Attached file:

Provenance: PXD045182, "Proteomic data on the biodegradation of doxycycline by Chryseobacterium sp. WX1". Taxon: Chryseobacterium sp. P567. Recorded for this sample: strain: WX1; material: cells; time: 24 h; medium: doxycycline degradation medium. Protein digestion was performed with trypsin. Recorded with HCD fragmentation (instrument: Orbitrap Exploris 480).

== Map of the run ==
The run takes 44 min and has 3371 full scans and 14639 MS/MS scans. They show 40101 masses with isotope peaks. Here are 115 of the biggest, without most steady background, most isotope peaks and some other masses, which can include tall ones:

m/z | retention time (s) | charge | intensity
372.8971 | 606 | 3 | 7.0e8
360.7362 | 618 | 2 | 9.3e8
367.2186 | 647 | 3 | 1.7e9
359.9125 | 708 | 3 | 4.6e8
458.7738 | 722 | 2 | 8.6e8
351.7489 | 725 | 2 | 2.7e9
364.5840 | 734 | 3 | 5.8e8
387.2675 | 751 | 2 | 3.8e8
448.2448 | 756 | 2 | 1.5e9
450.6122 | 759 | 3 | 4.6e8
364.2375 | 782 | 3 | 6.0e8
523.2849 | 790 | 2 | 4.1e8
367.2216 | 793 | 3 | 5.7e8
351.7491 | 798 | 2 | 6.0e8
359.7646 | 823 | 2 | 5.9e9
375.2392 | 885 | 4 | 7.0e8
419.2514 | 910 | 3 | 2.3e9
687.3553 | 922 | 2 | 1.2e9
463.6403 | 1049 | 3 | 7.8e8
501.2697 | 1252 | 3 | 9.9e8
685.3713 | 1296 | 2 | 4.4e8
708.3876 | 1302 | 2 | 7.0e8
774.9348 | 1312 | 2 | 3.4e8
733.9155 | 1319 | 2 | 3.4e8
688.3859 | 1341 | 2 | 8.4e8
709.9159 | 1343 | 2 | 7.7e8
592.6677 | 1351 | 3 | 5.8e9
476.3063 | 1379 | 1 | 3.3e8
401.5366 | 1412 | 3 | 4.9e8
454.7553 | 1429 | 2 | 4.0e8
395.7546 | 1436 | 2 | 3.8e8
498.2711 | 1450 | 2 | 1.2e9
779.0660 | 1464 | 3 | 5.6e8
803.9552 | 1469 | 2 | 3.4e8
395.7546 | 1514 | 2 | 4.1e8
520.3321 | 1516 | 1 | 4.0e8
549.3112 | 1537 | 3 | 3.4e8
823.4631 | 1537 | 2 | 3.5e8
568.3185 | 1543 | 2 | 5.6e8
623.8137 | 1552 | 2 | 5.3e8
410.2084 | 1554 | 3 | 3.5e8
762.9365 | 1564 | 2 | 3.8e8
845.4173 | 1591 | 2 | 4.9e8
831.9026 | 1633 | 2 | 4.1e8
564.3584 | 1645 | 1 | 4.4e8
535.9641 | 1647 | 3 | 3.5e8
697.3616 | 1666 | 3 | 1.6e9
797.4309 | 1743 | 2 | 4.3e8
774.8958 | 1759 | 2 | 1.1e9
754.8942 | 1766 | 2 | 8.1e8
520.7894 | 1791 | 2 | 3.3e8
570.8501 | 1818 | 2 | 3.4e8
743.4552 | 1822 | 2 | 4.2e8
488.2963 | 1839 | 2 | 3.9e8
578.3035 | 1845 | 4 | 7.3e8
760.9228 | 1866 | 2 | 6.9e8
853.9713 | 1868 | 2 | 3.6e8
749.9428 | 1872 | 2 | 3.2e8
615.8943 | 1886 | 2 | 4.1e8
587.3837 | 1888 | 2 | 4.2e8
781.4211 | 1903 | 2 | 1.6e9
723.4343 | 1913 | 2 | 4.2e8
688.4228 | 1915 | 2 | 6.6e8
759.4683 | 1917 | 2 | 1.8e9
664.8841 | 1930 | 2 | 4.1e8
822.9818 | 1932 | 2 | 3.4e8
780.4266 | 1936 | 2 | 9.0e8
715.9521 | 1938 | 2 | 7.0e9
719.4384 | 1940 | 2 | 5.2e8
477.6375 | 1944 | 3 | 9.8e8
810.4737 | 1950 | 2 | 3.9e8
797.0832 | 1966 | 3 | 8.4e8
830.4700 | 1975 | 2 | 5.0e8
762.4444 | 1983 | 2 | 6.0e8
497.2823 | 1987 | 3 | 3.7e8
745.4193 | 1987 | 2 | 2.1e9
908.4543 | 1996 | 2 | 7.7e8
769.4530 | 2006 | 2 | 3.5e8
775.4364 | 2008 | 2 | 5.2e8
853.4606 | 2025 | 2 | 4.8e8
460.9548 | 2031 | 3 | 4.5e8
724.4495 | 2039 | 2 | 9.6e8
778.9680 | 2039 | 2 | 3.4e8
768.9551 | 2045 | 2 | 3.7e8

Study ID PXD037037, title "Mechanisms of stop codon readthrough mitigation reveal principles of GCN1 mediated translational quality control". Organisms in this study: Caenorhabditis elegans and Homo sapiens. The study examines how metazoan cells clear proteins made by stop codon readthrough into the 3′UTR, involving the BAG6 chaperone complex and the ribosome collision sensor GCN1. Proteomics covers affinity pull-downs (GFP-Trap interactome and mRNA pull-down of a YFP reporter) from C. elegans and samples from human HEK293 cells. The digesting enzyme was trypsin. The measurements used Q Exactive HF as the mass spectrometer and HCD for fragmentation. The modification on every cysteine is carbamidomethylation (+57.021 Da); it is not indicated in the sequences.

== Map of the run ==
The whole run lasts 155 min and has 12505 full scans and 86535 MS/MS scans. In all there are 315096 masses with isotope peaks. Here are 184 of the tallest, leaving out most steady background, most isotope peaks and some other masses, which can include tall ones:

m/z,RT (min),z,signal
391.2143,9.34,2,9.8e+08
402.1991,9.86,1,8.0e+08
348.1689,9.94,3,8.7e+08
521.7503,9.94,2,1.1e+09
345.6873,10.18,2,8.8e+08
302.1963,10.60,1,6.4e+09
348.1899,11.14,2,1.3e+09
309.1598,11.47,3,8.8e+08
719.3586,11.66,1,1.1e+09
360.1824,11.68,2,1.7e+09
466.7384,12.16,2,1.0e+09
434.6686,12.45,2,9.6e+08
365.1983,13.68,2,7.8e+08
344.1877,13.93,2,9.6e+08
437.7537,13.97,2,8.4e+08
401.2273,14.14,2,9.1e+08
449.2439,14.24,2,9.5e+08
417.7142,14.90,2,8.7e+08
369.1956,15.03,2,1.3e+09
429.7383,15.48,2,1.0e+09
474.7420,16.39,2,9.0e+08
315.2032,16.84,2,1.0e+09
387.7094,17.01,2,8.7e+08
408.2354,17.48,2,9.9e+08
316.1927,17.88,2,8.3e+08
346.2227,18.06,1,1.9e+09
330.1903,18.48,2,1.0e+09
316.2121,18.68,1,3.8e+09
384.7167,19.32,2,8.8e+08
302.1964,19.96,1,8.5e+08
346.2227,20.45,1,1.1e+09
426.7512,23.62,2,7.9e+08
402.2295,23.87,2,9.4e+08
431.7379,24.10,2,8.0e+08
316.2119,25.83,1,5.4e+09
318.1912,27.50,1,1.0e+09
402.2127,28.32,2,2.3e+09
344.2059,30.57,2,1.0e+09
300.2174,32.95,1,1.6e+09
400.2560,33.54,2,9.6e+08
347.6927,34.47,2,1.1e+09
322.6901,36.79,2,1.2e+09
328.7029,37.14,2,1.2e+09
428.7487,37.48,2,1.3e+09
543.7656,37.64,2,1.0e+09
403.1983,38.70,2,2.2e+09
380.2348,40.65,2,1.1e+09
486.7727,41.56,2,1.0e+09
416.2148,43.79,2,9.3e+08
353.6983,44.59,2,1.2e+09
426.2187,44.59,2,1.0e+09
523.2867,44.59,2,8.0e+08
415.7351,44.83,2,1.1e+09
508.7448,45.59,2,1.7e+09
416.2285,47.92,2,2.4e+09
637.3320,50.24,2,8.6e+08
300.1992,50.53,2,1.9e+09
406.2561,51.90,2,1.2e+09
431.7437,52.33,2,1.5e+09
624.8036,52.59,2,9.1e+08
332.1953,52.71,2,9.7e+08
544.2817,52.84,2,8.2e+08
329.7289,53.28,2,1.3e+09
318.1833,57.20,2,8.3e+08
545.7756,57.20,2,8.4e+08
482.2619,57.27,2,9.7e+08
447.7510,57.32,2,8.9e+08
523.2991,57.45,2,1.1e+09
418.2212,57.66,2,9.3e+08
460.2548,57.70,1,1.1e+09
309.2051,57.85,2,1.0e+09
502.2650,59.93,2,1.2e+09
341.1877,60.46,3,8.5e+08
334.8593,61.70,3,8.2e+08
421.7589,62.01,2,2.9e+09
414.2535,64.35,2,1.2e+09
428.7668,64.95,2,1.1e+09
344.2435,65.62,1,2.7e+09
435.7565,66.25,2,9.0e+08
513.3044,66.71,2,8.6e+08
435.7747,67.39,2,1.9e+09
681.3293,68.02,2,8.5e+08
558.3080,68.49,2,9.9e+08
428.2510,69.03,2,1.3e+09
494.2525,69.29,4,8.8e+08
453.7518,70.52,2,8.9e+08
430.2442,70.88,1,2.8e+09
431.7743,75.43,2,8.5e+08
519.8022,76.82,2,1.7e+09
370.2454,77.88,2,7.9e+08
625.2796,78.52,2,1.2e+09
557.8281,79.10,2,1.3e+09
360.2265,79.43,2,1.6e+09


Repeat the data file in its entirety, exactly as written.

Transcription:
Provenance: PXD045182, "Proteomic data on the biodegradation of doxycycline by Chryseobacterium sp. WX1". Taxon: Chryseobacterium sp. P567. Recorded for this sample: strain: WX1; material: cells; time: 24 h; medium: doxycycline degradation medium. Protein digestion was performed with trypsin. Recorded with HCD fragmentation (instrument: Orbitrap Exploris 480).

== Map of the run ==
The run takes 44 min and has 3371 full scans and 14639 MS/MS scans. They show 40101 masses with isotope peaks. Here are 115 of the biggest, without most steady background, most isotope peaks and some other masses, which can include tall ones:

m/z | retention time (s) | charge | intensity
372.8971 | 606 | 3 | 7.0e8
360.7362 | 618 | 2 | 9.3e8
367.2186 | 647 | 3 | 1.7e9
359.9125 | 708 | 3 | 4.6e8
458.7738 | 722 | 2 | 8.6e8
351.7489 | 725 | 2 | 2.7e9
364.5840 | 734 | 3 | 5.8e8
387.2675 | 751 | 2 | 3.8e8
448.2448 | 756 | 2 | 1.5e9
450.6122 | 759 | 3 | 4.6e8
364.2375 | 782 | 3 | 6.0e8
523.2849 | 790 | 2 | 4.1e8
367.2216 | 793 | 3 | 5.7e8
351.7491 | 798 | 2 | 6.0e8
359.7646 | 823 | 2 | 5.9e9
375.2392 | 885 | 4 | 7.0e8
419.2514 | 910 | 3 | 2.3e9
687.3553 | 922 | 2 | 1.2e9
463.6403 | 1049 | 3 | 7.8e8
501.2697 | 1252 | 3 | 9.9e8
685.3713 | 1296 | 2 | 4.4e8
708.3876 | 1302 | 2 | 7.0e8
774.9348 | 1312 | 2 | 3.4e8
733.9155 | 1319 | 2 | 3.4e8
688.3859 | 1341 | 2 | 8.4e8
709.9159 | 1343 | 2 | 7.7e8
592.6677 | 1351 | 3 | 5.8e9
476.3063 | 1379 | 1 | 3.3e8
401.5366 | 1412 | 3 | 4.9e8
454.7553 | 1429 | 2 | 4.0e8
395.7546 | 1436 | 2 | 3.8e8
498.2711 | 1450 | 2 | 1.2e9
779.0660 | 1464 | 3 | 5.6e8
803.9552 | 1469 | 2 | 3.4e8
395.7546 | 1514 | 2 | 4.1e8
520.3321 | 1516 | 1 | 4.0e8
549.3112 | 1537 | 3 | 3.4e8
823.4631 | 1537 | 2 | 3.5e8
568.3185 | 1543 | 2 | 5.6e8
623.8137 | 1552 | 2 | 5.3e8
410.2084 | 1554 | 3 | 3.5e8
762.9365 | 1564 | 2 | 3.8e8
845.4173 | 1591 | 2 | 4.9e8
831.9026 | 1633 | 2 | 4.1e8
564.3584 | 1645 | 1 | 4.4e8
535.9641 | 1647 | 3 | 3.5e8
697.3616 | 1666 | 3 | 1.6e9
797.4309 | 1743 | 2 | 4.3e8
774.8958 | 1759 | 2 | 1.1e9
754.8942 | 1766 | 2 | 8.1e8
520.7894 | 1791 | 2 | 3.3e8
570.8501 | 1818 | 2 | 3.4e8
743.4552 | 1822 | 2 | 4.2e8
488.2963 | 1839 | 2 | 3.9e8
578.3035 | 1845 | 4 | 7.3e8
760.9228 | 1866 | 2 | 6.9e8
853.9713 | 1868 | 2 | 3.6e8
749.9428 | 1872 | 2 | 3.2e8
615.8943 | 1886 | 2 | 4.1e8
587.3837 | 1888 | 2 | 4.2e8
781.4211 | 1903 | 2 | 1.6e9
723.4343 | 1913 | 2 | 4.2e8
688.4228 | 1915 | 2 | 6.6e8
759.4683 | 1917 | 2 | 1.8e9
664.8841 | 1930 | 2 | 4.1e8
822.9818 | 1932 | 2 | 3.4e8
780.4266 | 1936 | 2 | 9.0e8
715.9521 | 1938 | 2 | 7.0e9
719.4384 | 1940 | 2 | 5.2e8
477.6375 | 1944 | 3 | 9.8e8
810.4737 | 1950 | 2 | 3.9e8
797.0832 | 1966 | 3 | 8.4e8
830.4700 | 1975 | 2 | 5.0e8
762.4444 | 1983 | 2 | 6.0e8
497.2823 | 1987 | 3 | 3.7e8
745.4193 | 1987 | 2 | 2.1e9
908.4543 | 1996 | 2 | 7.7e8
769.4530 | 2006 | 2 | 3.5e8
775.4364 | 2008 | 2 | 5.2e8
853.4606 | 2025 | 2 | 4.8e8
460.9548 | 2031 | 3 | 4.5e8
724.4495 | 2039 | 2 | 9.6e8
778.9680 | 2039 | 2 | 3.4e8
768.9551 | 2045 | 2 | 3.7e8

Study ID PXD037037, title "Mechanisms of stop codon readthrough mitigation reveal principles of GCN1 mediated translational quality control". Organisms in this study: Caenorhabditis elegans and Homo sapiens. The study examines how metazoan cells clear proteins made by stop codon readthrough into the 3′UTR, involving the BAG6 chaperone complex and the ribosome collision sensor GCN1. Proteomics covers affinity pull-downs (GFP-Trap interactome and mRNA pull-down of a YFP reporter) from C. elegans and samples from human HEK293 cells. The digesting enzyme was trypsin. The measurements used Q Exactive HF as the mass spectrometer and HCD for fragmentation. The modification on every cysteine is carbamidomethylation (+57.021 Da); it is not indicated in the sequences.

== Map of the run ==
The whole run lasts 155 min and has 12505 full scans and 86535 MS/MS scans. In all there are 315096 masses with isotope peaks. Here are 184 of the tallest, leaving out most steady background, most isotope peaks and some other masses, which can include tall ones:

m/z,RT (min),z,signal
391.2143,9.34,2,9.8e+08
402.1991,9.86,1,8.0e+08
348.1689,9.94,3,8.7e+08
521.7503,9.94,2,1.1e+09
345.6873,10.18,2,8.8e+08
302.1963,10.60,1,6.4e+09
348.1899,11.14,2,1.3e+09
309.1598,11.47,3,8.8e+08
719.3586,11.66,1,1.1e+09
360.1824,11.68,2,1.7e+09
466.7384,12.16,2,1.0e+09
434.6686,12.45,2,9.6e+08
365.1983,13.68,2,7.8e+08
344.1877,13.93,2,9.6e+08
437.7537,13.97,2,8.4e+08
401.2273,14.14,2,9.1e+08
449.2439,14.24,2,9.5e+08
417.7142,14.90,2,8.7e+08
369.1956,15.03,2,1.3e+09
429.7383,15.48,2,1.0e+09
474.7420,16.39,2,9.0e+08
315.2032,16.84,2,1.0e+09
387.7094,17.01,2,8.7e+08
408.2354,17.48,2,9.9e+08
316.1927,17.88,2,8.3e+08
346.2227,18.06,1,1.9e+09
330.1903,18.48,2,1.0e+09
316.2121,18.68,1,3.8e+09
384.7167,19.32,2,8.8e+08
302.1964,19.96,1,8.5e+08
346.2227,20.45,1,1.1e+09
426.7512,23.62,2,7.9e+08
402.2295,23.87,2,9.4e+08
431.7379,24.10,2,8.0e+08
316.2119,25.83,1,5.4e+09
318.1912,27.50,1,1.0e+09
402.2127,28.32,2,2.3e+09
344.2059,30.57,2,1.0e+09
300.2174,32.95,1,1.6e+09
400.2560,33.54,2,9.6e+08
347.6927,34.47,2,1.1e+09
322.6901,36.79,2,1.2e+09
328.7029,37.14,2,1.2e+09
428.7487,37.48,2,1.3e+09
543.7656,37.64,2,1.0e+09
403.1983,38.70,2,2.2e+09
380.2348,40.65,2,1.1e+09
486.7727,41.56,2,1.0e+09
416.2148,43.79,2,9.3e+08
353.6983,44.59,2,1.2e+09
426.2187,44.59,2,1.0e+09
523.2867,44.59,2,8.0e+08
415.7351,44.83,2,1.1e+09
508.7448,45.59,2,1.7e+09
416.2285,47.92,2,2.4e+09
637.3320,50.24,2,8.6e+08
300.1992,50.53,2,1.9e+09
406.2561,51.90,2,1.2e+09
431.7437,52.33,2,1.5e+09
624.8036,52.59,2,9.1e+08
332.1953,52.71,2,9.7e+08
544.2817,52.84,2,8.2e+08
329.7289,53.28,2,1.3e+09
318.1833,57.20,2,8.3e+08
545.7756,57.20,2,8.4e+08
482.2619,57.27,2,9.7e+08
447.7510,57.32,2,8.9e+08
523.2991,57.45,2,1.1e+09
418.2212,57.66,2,9.3e+08
460.2548,57.70,1,1.1e+09
309.2051,57.85,2,1.0e+09
502.2650,59.93,2,1.2e+09
341.1877,60.46,3,8.5e+08
334.8593,61.70,3,8.2e+08
421.7589,62.01,2,2.9e+09
414.2535,64.35,2,1.2e+09
428.7668,64.95,2,1.1e+09
344.2435,65.62,1,2.7e+09
435.7565,66.25,2,9.0e+08
513.3044,66.71,2,8.6e+08
435.7747,67.39,2,1.9e+09
681.3293,68.02,2,8.5e+08
558.3080,68.49,2,9.9e+08
428.2510,69.03,2,1.3e+09
494.2525,69.29,4,8.8e+08
453.7518,70.52,2,8.9e+08
430.2442,70.88,1,2.8e+09
431.7743,75.43,2,8.5e+08
519.8022,76.82,2,1.7e+09
370.2454,77.88,2,7.9e+08
625.2796,78.52,2,1.2e+09
557.8281,79.10,2,1.3e+09
360.2265,79.43,2,1.6e+09